It’s about that time again! Back to school sales are starting, and you or your new college student are gearing up for classes. We know the learning hasn’t started yet, but here are some quick bug tips you should know to help you out with potential dorm room pests.
Bed bugs are all over the news and all over the US. Unless you are highly sensitive to insect bites, these pests are pretty harmless, but they can bite and leave itchy welts behind. The bites paired with the fact you’re sharing your bed with bugs can give you the heebie jeebies. In college, 8 AMs should be your biggest struggle, not bed bugs. Unfortunately, a lot of dorm room inhabitants will bring in these pests without even knowing it.
Bed bugs are so pervasive because they can hitch a ride on just about anything and go unnoticed until they become a problem. Before bringing in that secondhand futon you got from a yard sale, inspect it. Check the seams for any bed bugs and the fabric for any excrement or reddish brown splotches. If traveling by plane to your college dorm, check your luggage before you set it in your dorm room, and whatever you do, DO NOT put your luggage on your bed until everything has been thoroughly checked! Another way to keep bed bugs off your mattress is through a bug-proof mattress protector.
Silverfish are also pretty harmless, but when you see them in the middle of the night (or even in broad daylight), they look like something straight from a horror movie!
Silverfish like damp and dark places. Wet clothes, towels and wash cloths should not be balled up and left in the floor or even in the laundry hamper. If you aren’t going to wash these items right away, hang them to dry, then place them in the laundry basket. Balling these damp items up can cause mildew and a haven for lots of pests, not just silverfish.
Silverfish are nocturnal, so they typically won’t come out in the day. They like moisture and warmth which is why they like those damp hampers. These pests have carrot shaped bodies with thread like hairs coming out of the abdomen. They get their name from the silvery-gray coloring, but they can also come in other colors like brown and black. Their diet consist of paper, glue, and any starchy items you might have left hanging around.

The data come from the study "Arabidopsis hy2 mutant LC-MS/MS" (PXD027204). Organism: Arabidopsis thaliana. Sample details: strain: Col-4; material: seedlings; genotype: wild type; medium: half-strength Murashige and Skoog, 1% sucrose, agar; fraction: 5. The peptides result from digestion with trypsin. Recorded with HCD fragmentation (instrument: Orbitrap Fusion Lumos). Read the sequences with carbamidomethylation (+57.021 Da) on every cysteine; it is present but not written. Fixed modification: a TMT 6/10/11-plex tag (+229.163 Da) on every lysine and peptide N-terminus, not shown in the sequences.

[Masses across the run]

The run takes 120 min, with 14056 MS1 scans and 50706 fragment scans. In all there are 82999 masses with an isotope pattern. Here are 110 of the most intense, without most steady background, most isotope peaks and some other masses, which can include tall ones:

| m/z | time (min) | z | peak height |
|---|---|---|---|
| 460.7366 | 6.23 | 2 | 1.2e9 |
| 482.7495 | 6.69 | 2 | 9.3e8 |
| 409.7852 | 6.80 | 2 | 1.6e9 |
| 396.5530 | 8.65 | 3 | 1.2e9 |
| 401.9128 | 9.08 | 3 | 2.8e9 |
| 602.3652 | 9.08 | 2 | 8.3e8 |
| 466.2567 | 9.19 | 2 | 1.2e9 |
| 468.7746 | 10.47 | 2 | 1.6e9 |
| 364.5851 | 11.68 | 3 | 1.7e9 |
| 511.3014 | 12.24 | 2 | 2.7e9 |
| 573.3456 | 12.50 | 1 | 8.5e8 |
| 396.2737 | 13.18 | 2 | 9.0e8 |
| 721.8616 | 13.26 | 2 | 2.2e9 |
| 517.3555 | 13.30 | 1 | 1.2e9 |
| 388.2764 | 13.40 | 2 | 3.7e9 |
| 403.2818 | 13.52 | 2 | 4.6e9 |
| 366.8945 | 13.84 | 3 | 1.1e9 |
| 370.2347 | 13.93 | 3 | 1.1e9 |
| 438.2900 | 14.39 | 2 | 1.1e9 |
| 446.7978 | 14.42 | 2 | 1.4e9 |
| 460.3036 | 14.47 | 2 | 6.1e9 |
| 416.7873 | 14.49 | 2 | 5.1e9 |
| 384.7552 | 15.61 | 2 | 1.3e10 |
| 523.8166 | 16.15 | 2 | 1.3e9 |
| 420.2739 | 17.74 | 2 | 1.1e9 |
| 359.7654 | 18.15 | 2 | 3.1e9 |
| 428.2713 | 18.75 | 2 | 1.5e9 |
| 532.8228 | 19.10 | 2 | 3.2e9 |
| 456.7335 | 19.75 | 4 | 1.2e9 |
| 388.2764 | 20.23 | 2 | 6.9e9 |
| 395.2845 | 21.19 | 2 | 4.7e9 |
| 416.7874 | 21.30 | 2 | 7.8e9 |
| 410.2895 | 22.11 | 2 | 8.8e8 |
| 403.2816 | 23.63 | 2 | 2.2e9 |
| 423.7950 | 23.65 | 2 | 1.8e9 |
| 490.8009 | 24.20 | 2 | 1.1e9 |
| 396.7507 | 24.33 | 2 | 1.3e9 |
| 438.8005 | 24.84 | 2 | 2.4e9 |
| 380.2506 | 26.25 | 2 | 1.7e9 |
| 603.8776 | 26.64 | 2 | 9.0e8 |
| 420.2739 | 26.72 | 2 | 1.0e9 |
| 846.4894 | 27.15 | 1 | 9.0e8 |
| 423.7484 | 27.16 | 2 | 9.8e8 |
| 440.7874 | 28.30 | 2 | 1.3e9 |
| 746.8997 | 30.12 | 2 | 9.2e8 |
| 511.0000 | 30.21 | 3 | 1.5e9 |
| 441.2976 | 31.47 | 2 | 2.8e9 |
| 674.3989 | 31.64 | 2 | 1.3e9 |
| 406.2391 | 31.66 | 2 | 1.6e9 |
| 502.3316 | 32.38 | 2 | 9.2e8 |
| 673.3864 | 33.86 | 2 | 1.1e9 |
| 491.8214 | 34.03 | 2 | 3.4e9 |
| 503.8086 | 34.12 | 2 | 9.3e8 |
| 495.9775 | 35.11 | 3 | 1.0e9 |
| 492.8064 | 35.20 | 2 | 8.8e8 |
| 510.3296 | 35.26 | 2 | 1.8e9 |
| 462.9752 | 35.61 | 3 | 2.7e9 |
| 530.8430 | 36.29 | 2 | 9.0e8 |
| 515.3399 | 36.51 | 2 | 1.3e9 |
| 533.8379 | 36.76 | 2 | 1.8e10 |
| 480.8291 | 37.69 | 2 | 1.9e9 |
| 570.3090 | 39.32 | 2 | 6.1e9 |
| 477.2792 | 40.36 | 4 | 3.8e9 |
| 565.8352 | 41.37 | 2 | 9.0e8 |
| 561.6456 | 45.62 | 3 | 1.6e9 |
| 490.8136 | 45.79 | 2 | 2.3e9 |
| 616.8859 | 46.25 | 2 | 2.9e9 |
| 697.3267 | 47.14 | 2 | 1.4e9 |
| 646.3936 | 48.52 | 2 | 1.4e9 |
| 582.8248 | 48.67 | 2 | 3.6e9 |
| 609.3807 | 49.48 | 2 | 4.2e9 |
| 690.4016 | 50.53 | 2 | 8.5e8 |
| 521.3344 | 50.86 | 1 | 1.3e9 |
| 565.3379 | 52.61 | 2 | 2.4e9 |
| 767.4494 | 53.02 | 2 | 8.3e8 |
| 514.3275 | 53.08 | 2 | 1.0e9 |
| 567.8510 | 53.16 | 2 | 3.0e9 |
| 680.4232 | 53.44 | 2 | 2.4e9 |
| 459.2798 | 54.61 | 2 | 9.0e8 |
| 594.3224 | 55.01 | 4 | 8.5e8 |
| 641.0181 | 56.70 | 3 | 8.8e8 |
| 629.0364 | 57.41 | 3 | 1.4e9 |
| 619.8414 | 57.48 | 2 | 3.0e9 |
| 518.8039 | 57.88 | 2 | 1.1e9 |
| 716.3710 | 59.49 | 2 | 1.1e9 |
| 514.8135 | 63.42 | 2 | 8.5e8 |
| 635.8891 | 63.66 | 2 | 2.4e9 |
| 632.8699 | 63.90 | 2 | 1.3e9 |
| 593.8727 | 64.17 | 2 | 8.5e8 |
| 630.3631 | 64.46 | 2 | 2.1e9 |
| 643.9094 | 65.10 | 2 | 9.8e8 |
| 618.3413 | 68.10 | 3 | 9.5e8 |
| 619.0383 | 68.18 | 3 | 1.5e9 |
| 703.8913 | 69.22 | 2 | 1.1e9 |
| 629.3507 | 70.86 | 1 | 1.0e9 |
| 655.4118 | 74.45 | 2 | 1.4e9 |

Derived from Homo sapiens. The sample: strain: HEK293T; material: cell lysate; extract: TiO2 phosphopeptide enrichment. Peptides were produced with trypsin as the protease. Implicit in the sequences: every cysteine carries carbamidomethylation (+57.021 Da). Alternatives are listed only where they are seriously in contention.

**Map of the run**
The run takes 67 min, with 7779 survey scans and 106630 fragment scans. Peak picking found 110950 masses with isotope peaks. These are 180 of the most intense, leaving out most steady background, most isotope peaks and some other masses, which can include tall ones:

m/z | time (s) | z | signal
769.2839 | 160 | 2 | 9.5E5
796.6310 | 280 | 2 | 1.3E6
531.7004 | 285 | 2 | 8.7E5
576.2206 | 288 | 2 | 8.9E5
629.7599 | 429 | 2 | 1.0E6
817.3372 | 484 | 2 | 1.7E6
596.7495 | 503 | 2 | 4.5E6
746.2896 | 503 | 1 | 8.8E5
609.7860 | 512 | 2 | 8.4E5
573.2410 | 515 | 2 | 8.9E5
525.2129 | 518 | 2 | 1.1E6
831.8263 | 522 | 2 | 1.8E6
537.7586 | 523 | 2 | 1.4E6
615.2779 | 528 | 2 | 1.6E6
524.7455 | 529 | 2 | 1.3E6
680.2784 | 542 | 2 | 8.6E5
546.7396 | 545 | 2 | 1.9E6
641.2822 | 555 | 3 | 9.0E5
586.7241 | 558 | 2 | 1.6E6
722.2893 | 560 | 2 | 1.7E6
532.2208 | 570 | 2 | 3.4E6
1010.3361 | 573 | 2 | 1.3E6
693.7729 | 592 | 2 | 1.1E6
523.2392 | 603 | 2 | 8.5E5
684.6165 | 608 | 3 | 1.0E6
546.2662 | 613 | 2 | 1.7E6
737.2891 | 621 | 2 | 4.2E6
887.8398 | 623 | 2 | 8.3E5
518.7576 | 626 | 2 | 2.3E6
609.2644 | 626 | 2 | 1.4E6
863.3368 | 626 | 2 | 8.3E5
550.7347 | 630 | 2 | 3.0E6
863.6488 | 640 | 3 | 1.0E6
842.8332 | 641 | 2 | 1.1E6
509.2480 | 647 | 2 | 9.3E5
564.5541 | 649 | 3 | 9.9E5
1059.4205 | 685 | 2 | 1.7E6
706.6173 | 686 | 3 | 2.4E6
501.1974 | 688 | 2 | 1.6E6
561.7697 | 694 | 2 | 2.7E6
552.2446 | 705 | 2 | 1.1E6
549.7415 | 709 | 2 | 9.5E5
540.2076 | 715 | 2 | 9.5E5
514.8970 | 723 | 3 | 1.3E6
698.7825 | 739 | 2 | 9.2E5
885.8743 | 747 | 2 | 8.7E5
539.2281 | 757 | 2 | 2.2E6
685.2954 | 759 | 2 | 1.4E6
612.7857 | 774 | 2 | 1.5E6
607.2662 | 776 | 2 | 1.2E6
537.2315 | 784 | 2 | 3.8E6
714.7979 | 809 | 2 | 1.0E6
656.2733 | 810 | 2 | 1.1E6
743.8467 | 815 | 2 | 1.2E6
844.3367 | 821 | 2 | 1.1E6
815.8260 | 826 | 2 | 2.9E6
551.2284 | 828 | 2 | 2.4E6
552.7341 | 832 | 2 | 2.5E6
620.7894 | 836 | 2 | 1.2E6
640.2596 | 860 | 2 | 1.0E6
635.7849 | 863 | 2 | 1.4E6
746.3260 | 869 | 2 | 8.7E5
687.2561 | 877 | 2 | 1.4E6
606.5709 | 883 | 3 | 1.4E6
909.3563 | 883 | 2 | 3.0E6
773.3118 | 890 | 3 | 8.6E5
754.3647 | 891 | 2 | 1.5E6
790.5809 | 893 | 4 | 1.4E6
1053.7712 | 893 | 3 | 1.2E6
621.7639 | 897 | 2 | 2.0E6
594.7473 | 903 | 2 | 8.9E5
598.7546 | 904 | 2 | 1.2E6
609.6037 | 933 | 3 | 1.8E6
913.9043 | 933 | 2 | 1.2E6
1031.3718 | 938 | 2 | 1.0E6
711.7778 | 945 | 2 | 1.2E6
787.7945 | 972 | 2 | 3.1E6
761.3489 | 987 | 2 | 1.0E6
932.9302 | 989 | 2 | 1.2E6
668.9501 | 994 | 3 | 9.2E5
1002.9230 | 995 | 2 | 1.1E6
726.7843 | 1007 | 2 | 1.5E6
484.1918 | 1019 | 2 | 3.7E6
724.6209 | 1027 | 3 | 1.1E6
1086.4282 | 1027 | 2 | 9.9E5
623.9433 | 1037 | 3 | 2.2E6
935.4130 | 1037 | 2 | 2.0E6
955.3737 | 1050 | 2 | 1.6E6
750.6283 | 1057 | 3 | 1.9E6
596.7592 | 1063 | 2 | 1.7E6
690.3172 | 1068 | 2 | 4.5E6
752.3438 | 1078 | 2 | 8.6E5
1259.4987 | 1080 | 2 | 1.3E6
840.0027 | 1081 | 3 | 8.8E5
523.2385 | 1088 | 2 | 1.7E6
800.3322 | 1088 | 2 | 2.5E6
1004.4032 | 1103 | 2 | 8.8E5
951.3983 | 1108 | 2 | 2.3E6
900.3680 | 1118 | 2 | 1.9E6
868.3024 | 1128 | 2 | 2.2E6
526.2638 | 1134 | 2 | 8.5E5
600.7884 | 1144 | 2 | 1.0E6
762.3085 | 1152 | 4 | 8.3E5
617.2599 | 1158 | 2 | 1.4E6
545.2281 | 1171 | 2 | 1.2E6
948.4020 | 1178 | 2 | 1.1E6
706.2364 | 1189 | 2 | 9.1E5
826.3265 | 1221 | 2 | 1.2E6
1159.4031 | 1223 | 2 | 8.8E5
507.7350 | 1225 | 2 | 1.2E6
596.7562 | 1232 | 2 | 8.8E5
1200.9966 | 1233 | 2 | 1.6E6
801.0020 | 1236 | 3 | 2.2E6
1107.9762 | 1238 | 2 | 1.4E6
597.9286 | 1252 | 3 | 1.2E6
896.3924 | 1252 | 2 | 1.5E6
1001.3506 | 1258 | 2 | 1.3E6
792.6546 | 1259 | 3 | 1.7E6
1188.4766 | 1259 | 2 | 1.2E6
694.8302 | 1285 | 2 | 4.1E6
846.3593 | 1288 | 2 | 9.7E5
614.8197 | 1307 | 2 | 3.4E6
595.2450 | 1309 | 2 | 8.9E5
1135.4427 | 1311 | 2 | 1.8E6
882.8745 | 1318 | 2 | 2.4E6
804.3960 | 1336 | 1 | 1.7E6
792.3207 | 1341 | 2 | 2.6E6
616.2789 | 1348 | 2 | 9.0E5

Flies and gnats
We all know what flies and gnats look like. Their six legs and buggy eyes follow you around the room and that persistent buzzing can make studying (or Netflixing) really difficult. You might want to add a flyswatter to that dorm room check list!
Flies and gnats are pretty hard to get rid of once they invade. Flies like to swarm around decaying organic material so it’s a good idea to take out the trash every night to keep these guys away. Even if you take out the trash on a regular basis, they can still live off bits of food that fall to the wayside. Sweep or vacuum over the floor and dust frequently to deter pests from making a home in your dorm.
Gnats are similar to flies in their buzzing and overall annoying tendencies. They thrive off moisture, so get rid of standing water like that cup of water or Coke that’s been on the windowsill since last week. Make sure not to overwater plants, because damp soil can also be a prime breeding spot. If you have a sink in your dorm, make sure there are no leaks. Cockroaches, gnats and silverfish all love the moisture given off by leaky faucets.
If you have any windows in your dorm, check the screens. Window screens are meant to provide protection from pests, but their protection is minimal if there are holes and tears. Contact your maintenance faculty to get a replacement screen if necessary.
Ants are another common dorm pest. Ants do not pose an immediate danger, but they can bite or sting. They are likely in your dorm because they have found a reliable food supply, especially foods high in sugar. A good first step to getting rid of these ants is by removing any easily accessible food and wipe down the counter tops to remove any trace of the spill. Gather any food products and place them in heavy duty, tightly sealed plastic containers and make sure to have maintenance seal any openings to the outside if possible.
What to do if you spot these dorm room pests
If you do see these bugs in your dorm, notify your resident assistant (RA) or maintenance faculty immediately. Don’t try to get rid of the bugs yourself with DIY pesticides. Your institution has likely partnered with a professional pest control company that can take care of the problem more effectively than a DIY product can. You also don’t know what kind of treatment your room has undergone. A DIY product can react badly with the already placed product and pose a threat to your health.
Have questions? Feel free to contact us!